Two-Factor Authentication requires you to use two “factors” in order to gain to access sensitive information – for example, when logging into your Amazon account – providing an extra layer of security. In addition to a username and password, you’re usually required to provide a “single-use” code when logging in. In most cases, you can have a code sent to your phone. Using 2FA makes gaining access to your online accounts nearly impossible for hackers and data thieves.

6. Use a VPN (Virtual Private Network).

Using a VPN, or Virtual Private Network, will reroute your IP address, disguising and encrypting your browsing traffic while you surf the web. Without a VPN, your Internet Service Provider (e.g. Comcast or Verizon) can monitor your browsing activities.  This may be used for marketing purposes, or to sell the information to other businesses and advertisers. Similarly, using a VPN will keep hackers from being able to intercept your browsing activities – a common practice among ID thieves. Before choosing a VPN, be sure to do a thorough review of each software — some VPNs like Psiphon sell your browsing data to third parties to make a quick buck and keep their software cheap.

Bonus tip:

Avoid public wifi hotspots at all costs. If you must use them, be sure to protect yourself with a VPN.

7. Stop secret tracking.

There are thousands of hidden “trackers” online that follow your every move when surfing the web. You can stop them with a tracker blocker like Blur, which blocks marketer’s attempts to track your browsing activities, and it even blocks their attempts at re-targeting you on different websites that you visit in the future.

8. Use a private browser.

A private browser will not track your online activity like Google Chrome will. You’ll be able to use the internet without your browser saving things like cookies, temporary files, and a history of the pages you visit. Incognito mode on Chrome or similar function on other browsers do this, but only to some extent. To be truly private, check out Epic Privacy Browser, Brave Browser, or try DuckDuckGo’s browser extension.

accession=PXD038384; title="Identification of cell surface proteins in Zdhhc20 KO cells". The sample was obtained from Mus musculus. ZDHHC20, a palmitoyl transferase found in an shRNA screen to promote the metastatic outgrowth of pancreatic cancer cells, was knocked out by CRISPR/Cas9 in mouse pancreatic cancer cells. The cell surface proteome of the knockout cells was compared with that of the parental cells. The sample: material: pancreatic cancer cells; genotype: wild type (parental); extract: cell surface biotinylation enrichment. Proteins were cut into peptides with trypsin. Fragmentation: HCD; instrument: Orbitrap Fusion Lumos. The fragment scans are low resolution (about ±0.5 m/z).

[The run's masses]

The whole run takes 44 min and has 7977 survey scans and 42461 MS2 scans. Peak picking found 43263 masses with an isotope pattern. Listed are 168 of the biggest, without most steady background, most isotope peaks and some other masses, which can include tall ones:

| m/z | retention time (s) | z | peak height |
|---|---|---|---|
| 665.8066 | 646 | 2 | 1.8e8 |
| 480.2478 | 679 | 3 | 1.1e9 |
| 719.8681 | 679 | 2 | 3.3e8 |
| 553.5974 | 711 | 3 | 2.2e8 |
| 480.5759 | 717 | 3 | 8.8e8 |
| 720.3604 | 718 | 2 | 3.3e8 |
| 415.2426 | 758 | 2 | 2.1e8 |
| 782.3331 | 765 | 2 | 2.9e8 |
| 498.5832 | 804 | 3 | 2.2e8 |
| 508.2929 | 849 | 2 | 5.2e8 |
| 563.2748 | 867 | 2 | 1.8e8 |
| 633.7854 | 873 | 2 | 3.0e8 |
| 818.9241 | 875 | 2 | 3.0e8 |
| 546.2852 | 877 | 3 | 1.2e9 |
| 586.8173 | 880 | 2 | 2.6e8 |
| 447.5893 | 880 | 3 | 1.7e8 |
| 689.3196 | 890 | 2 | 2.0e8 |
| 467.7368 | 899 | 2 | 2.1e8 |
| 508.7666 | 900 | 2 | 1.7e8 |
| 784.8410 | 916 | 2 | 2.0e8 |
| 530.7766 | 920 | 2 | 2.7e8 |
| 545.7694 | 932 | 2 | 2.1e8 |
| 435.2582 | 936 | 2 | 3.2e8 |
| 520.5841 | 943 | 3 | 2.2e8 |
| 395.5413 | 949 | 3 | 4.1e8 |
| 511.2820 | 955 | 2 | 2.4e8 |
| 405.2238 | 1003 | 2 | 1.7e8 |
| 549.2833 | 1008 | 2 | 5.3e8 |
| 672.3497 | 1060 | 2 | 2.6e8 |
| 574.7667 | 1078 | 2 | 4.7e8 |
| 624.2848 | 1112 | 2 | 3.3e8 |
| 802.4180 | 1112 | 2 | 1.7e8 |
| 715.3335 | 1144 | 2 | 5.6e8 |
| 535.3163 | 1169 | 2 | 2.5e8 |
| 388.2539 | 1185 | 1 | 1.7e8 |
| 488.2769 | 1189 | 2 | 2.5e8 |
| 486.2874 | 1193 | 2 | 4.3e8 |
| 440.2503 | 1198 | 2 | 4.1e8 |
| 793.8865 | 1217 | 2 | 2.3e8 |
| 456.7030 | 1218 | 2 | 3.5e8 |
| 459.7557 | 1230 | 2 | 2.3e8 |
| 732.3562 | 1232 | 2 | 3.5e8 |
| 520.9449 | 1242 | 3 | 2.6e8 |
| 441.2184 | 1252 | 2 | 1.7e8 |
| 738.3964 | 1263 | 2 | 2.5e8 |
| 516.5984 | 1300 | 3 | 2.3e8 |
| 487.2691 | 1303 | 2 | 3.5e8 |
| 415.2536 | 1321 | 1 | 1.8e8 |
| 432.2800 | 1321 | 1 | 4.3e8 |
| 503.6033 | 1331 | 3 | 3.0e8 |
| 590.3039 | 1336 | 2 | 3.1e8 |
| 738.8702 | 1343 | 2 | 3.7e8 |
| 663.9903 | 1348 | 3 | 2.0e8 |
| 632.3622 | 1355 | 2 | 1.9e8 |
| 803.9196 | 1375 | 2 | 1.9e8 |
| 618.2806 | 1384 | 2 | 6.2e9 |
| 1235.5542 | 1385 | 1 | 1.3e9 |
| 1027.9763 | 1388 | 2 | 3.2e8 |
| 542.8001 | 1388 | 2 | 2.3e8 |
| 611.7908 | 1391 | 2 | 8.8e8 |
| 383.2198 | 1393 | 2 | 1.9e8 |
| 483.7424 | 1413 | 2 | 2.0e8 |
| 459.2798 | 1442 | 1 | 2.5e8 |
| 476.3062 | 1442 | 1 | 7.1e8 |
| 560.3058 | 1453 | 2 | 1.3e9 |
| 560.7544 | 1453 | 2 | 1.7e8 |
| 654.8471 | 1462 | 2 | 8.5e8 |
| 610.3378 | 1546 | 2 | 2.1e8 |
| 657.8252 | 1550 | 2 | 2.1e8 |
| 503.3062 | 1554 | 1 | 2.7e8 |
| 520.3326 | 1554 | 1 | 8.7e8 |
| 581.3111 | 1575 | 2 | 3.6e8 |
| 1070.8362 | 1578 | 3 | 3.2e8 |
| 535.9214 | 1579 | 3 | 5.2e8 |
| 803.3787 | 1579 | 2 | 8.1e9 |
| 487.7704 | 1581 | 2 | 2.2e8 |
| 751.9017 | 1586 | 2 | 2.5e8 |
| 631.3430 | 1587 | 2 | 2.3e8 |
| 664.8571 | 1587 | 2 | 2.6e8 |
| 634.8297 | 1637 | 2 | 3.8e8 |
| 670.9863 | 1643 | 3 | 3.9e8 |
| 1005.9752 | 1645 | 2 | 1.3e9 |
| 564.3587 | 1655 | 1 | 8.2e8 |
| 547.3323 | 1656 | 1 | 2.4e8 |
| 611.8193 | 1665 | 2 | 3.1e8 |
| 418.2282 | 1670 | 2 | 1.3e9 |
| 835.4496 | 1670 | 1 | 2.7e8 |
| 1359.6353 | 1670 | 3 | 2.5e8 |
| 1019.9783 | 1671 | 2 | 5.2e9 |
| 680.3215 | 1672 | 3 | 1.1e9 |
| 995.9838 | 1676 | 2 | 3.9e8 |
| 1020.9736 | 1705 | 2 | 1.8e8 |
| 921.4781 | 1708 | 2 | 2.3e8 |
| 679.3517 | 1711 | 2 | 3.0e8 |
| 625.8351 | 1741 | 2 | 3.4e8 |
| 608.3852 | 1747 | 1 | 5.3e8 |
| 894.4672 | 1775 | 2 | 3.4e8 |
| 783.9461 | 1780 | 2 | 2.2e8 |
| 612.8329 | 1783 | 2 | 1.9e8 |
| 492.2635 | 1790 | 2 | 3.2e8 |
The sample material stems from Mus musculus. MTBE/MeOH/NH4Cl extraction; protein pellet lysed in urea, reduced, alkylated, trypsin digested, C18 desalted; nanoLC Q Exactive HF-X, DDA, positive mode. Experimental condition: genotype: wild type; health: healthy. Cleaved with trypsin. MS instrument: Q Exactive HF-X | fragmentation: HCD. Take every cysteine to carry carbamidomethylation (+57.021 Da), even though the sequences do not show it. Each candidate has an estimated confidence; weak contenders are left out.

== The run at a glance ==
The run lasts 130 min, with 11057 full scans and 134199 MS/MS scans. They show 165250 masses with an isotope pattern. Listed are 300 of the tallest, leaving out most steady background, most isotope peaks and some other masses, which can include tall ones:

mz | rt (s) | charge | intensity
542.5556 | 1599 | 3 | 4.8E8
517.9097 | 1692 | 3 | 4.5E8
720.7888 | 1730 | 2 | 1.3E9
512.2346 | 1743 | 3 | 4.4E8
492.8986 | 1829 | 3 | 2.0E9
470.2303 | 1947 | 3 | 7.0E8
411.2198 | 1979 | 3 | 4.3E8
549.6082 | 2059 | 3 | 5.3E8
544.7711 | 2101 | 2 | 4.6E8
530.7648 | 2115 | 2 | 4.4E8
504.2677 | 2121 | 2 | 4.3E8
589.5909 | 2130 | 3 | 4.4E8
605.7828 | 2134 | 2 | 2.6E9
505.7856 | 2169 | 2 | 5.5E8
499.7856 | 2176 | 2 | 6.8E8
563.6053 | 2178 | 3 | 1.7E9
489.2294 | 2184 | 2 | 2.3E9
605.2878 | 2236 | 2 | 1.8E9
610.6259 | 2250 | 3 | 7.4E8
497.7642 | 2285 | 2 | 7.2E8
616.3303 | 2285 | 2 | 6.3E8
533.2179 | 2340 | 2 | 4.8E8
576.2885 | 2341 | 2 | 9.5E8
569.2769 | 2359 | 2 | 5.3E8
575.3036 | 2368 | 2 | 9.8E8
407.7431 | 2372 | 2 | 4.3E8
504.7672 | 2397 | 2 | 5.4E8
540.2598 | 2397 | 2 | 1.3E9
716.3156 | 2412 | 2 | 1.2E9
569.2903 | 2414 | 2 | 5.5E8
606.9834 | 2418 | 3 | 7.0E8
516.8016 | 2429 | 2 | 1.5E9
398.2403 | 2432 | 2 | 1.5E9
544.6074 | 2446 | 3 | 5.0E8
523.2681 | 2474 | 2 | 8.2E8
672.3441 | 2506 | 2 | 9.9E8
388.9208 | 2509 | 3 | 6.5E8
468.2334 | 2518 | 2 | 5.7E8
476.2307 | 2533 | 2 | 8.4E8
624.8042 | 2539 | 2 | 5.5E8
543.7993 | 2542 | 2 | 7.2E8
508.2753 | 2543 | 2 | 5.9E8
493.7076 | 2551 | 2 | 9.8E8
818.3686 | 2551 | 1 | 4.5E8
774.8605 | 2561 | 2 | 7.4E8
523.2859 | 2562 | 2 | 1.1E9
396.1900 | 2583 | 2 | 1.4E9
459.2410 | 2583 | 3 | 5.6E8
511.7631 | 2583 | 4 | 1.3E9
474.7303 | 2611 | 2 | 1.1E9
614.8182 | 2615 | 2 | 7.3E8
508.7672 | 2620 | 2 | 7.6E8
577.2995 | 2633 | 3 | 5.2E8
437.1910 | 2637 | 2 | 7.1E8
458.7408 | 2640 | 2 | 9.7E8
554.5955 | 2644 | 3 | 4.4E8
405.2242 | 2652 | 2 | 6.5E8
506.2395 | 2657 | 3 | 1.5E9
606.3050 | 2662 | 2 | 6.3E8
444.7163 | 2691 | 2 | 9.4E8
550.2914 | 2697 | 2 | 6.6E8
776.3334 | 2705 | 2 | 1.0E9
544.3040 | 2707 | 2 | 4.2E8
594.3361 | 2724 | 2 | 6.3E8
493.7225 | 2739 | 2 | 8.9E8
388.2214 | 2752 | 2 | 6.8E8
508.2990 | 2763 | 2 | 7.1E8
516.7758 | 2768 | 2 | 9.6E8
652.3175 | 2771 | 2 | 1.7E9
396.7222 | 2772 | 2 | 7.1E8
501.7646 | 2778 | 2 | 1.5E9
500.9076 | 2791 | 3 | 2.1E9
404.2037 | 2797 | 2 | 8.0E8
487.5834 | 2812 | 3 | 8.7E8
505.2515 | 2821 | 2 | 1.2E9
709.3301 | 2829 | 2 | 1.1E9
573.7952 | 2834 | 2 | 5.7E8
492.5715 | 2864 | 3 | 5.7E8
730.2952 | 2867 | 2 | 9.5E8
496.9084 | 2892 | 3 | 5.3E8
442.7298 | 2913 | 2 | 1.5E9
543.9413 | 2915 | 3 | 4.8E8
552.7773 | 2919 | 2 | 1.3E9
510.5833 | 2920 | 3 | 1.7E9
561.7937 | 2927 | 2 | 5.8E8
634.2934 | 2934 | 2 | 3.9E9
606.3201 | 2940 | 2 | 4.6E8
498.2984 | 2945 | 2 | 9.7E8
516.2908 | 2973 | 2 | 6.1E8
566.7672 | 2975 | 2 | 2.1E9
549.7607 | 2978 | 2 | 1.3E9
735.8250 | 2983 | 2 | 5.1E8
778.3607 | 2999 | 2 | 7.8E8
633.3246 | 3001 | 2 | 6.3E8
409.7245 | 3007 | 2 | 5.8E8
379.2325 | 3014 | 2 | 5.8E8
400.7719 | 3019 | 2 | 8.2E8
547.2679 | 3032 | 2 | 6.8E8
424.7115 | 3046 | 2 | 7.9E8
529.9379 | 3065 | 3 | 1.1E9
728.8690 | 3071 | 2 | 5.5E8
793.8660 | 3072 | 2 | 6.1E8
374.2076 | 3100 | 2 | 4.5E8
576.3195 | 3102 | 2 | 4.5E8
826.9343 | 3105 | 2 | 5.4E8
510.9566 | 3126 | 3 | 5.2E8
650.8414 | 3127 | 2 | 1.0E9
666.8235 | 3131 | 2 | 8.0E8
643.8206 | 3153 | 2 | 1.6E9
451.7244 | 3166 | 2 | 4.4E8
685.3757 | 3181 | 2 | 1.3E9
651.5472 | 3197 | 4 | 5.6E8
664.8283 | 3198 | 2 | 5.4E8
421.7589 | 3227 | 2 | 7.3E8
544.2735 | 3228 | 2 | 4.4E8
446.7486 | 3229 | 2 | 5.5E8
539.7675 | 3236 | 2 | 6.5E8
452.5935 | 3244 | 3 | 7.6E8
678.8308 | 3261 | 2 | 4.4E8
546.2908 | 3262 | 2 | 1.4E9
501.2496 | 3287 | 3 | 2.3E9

9. Use an encrypted messaging app.

Using an encrypted messaging app like Signal, WhatsApp or Telegram will ensure that only the people who are able to read your conversation are the ones who participated in it. This way, you can prevent snooping and make sure that your messages aren’t being used for marketing and advertising. 

10. Use a private email client.

Email clients like Gmail or Yahoo read your emails in order to send you ads. Gmail even goes so far as to track your location data and your purchase history. Instead, consider using an email service like Fast Mail or ProtonMail, who won’t read your emails. If you don’t want to give up your current email address, you can use Blur’s Masked Email feature for your online accounts and shopping. You can prevent Masked Emails from forwarding to your account, so they cannot be used in marketing.

If you don’t like it, speak up!

You have the right to privacy, but you need to stand up to protect that right. If you’re not happy with a site’s privacy policy or your not happy with how they treat your personal information, speak up! Support organizations like the American Civil Liberties Union (ACLU), the Electronic Privacy Information Center (EPIC), and the Electronic Frontier Foundation (EFF). Sign petitions and talk to people you know about why privacy matters. The more people are talking, the harder we are to ignore!